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Smoke expected to clear for weekend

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Friday's hazy sunrise over the Big Sky golf course. PHOTO BY DAVE PECUNIES


It’s not breaking news: Big Sky is shrouded in Canadian smoke.  

After a brief taste of wildfire season, Friday’s forecast from the Montana Department of Environmental Quality predicts clearer skies ahead.  

Nearly 100 wildfires in Alberta have burned a million acres bringing unseasonal smoke to Montana. The Bozeman area has seen intermittent peak-levels of poor air quality since Wednesday, but sensors in Big Sky show the worst air quality arrived on Friday, now reading higher than Bozeman on the air quality index. 

According to the Interagency Wildland Fire Air Quality Response Program’s interactive fire and smoke map, Friday’s air quality in Big Sky is between orange and red— “unhealthy for sensitive groups” and “unhealthy,” respectively. As of 11 a.m. on Friday, sensors along the Highway 64 corridor in Big Sky showed AQI readings between 139 and 158.  

Based on those readings, outdoor visibility currently ranges between 2 and 10 miles—that’s why Lone Mountain currently glows like a distant volcano.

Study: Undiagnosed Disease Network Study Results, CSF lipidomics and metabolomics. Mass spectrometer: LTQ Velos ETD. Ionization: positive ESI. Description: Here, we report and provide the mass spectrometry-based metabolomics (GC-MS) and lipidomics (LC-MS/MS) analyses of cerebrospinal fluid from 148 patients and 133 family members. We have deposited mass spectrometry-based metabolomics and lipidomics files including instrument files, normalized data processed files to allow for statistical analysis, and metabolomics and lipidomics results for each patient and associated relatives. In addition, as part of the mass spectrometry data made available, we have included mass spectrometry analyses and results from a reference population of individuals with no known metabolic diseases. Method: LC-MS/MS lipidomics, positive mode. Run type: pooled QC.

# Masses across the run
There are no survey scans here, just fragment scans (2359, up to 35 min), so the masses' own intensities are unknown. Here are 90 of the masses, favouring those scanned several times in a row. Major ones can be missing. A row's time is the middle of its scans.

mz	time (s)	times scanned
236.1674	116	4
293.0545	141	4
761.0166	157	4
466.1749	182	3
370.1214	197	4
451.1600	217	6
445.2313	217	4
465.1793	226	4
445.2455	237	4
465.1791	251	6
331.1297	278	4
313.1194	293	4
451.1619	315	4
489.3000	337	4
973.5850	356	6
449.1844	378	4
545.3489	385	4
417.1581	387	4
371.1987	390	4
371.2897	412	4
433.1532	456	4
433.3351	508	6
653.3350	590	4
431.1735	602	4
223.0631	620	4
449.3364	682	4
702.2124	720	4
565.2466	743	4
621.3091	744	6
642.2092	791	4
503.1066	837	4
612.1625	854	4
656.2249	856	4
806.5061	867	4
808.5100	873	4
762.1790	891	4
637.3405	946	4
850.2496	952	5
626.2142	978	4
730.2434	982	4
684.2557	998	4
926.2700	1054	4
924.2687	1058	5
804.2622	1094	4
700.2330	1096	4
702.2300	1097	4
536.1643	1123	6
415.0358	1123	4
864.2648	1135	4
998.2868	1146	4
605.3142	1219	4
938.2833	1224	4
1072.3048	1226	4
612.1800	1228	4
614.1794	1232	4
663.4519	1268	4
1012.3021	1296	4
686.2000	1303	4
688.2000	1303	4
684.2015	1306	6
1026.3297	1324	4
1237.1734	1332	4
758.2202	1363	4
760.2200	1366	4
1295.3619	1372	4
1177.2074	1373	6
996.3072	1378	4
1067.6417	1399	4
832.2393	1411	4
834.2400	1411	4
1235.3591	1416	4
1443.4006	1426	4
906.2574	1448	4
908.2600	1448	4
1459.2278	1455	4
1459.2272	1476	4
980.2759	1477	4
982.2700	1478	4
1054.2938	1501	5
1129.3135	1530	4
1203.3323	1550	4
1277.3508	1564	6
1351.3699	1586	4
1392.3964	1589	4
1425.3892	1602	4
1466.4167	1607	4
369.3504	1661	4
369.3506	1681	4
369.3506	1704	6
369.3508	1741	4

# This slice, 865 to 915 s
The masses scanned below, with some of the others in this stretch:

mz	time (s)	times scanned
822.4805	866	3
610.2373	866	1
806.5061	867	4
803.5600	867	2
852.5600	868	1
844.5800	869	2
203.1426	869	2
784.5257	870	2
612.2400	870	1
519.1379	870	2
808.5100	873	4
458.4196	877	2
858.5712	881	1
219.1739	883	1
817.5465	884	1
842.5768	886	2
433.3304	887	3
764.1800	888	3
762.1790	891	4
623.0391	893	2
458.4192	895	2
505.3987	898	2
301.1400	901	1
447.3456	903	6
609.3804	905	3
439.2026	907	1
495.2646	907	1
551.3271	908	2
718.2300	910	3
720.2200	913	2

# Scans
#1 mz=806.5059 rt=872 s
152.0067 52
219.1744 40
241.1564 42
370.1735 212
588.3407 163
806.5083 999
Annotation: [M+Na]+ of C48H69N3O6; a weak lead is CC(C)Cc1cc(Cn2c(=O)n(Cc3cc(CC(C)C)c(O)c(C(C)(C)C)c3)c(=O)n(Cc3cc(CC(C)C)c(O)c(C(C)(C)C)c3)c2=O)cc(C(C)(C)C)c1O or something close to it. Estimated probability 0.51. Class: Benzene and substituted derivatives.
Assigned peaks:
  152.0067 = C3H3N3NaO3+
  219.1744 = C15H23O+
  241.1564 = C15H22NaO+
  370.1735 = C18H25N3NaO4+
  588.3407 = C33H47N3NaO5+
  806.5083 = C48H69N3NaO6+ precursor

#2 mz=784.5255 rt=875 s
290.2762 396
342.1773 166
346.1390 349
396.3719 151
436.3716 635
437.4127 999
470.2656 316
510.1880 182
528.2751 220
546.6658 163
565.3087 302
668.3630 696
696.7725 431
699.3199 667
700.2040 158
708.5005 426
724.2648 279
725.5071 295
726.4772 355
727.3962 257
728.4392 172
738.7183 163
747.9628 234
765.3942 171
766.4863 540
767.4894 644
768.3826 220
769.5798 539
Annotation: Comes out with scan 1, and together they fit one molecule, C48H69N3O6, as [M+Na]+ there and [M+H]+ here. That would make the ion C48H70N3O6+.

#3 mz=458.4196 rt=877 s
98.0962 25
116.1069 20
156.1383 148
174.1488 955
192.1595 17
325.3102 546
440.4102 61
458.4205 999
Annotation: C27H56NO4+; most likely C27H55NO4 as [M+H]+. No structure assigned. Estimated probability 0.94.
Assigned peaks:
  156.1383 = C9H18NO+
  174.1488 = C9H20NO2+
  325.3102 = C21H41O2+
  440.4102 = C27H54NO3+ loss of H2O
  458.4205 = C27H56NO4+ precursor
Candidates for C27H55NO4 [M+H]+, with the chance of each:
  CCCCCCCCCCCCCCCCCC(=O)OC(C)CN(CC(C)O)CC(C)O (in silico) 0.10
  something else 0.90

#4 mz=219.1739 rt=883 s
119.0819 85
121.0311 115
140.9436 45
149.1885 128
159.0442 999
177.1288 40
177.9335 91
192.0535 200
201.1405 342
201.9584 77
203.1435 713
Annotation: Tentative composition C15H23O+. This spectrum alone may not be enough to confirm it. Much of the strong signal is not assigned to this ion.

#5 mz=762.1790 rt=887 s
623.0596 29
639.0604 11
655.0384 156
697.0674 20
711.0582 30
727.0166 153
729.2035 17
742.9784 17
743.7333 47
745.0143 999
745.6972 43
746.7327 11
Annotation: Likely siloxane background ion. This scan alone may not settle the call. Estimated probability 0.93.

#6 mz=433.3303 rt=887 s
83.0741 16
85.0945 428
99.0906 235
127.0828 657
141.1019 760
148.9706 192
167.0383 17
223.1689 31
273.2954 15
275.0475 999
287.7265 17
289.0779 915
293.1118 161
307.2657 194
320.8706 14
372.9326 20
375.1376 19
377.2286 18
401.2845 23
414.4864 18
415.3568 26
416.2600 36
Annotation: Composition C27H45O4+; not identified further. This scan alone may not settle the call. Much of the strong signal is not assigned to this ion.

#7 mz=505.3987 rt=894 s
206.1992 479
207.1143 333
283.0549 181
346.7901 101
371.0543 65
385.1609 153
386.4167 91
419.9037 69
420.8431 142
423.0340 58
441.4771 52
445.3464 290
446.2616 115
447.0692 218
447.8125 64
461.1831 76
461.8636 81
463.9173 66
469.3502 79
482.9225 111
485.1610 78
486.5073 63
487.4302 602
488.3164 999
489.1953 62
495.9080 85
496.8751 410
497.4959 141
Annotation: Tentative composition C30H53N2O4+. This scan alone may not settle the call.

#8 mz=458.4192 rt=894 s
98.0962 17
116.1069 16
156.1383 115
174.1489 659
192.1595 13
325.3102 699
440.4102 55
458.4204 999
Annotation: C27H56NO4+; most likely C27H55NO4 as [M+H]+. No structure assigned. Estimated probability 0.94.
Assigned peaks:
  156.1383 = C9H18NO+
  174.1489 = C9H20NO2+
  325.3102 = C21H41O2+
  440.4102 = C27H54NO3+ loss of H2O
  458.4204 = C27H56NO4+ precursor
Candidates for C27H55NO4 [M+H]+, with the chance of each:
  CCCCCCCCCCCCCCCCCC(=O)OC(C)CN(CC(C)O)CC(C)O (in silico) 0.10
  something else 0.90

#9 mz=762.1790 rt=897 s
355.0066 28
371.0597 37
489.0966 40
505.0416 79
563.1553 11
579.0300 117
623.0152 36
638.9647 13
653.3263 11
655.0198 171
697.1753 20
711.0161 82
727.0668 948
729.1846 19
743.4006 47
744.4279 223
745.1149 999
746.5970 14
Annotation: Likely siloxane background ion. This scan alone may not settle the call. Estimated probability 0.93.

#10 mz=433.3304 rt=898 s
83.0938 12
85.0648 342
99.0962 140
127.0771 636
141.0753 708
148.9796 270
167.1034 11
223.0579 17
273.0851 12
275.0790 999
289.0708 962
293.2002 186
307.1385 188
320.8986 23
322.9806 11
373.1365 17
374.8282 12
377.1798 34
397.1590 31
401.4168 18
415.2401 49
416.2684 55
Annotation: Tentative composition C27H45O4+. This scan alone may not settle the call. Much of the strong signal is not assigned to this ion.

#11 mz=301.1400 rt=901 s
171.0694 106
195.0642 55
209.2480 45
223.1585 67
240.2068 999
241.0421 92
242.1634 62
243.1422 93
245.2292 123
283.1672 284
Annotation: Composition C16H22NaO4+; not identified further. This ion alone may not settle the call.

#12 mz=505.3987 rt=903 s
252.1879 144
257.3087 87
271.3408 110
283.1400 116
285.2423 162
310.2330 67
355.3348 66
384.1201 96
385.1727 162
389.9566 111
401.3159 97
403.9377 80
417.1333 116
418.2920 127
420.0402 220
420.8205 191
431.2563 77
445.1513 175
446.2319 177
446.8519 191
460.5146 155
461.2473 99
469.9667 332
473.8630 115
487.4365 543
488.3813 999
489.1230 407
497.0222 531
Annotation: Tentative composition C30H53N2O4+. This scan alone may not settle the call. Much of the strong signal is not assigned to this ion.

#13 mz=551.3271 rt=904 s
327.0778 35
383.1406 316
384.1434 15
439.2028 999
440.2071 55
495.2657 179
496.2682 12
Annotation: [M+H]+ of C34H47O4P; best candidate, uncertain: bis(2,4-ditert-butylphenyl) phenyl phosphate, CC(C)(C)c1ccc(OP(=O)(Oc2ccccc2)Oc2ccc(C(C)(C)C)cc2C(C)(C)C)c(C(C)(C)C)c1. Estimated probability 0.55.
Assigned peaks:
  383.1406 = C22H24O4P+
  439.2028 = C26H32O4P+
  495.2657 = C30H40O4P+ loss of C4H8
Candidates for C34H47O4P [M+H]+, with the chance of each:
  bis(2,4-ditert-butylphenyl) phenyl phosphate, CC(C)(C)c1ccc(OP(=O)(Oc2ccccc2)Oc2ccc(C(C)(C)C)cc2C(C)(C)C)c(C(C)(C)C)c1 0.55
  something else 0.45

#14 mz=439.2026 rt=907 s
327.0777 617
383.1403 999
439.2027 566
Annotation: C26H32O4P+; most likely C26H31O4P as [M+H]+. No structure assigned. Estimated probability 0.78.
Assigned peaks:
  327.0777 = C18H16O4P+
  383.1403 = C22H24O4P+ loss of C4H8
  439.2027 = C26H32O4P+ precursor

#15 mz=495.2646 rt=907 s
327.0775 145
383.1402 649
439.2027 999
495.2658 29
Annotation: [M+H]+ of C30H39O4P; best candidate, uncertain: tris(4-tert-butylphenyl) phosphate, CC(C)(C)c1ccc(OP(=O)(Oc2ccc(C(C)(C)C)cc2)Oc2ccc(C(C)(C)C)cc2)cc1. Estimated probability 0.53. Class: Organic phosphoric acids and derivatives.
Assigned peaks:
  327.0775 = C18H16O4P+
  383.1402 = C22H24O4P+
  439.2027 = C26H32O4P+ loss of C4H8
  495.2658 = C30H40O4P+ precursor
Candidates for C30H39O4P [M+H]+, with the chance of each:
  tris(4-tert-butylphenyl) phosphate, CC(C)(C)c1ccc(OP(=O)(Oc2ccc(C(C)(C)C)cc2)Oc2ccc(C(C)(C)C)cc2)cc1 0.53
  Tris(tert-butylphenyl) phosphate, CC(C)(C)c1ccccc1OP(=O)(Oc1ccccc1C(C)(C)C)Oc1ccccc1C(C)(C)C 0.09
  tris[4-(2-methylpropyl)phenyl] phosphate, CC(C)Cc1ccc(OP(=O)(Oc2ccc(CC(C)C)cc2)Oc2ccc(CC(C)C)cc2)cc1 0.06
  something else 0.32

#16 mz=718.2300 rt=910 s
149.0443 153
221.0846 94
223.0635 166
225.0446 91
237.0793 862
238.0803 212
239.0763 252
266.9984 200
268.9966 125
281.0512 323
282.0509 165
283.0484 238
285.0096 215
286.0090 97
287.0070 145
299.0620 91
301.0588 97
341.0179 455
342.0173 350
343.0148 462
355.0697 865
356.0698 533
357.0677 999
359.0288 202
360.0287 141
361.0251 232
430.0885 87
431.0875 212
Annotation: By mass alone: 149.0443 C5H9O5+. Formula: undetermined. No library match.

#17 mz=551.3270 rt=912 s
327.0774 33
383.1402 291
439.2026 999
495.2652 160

Between both levels of poor air quality, sensitive groups are advised to move indoors with symptoms. All outdoor recreators should consider limiting activity, moving indoors with any symptoms. Find health recommendations for outdoor recreation here.  

From Big Sky area sensors along the Highway 64 corridor, the median AQI was 155 as of 11 a.m. on May 19. SCREENSHOT FROM FIRE AND SMOKE MAP

However, a May 19 forecast from the Montana DEQ predicts a clearing on Saturday: 

“Enormous wildfires continue to burn over western Canada. A cool front shifted the winds around Montana to the north earlier in the week. The shift in wind direction continues to funnel smoke across much of the state,” the forecast summarizes. Big Sky and Bozeman were not listed as one of the state’s numerous areas under air quality alert.  

On Friday, another wind shift is expected to clear smoke from Montana.  

“The wind protected valleys of western Montana will tend to hold onto the smoke a little longer than the eastern side of the state that should mix out more quickly. By Saturday morning, much of the state should see significant improvements in air quality.” 

During periods of air impact due to wildfire smoke, the DEQ provides daily Montana smoke forecasts on its website.  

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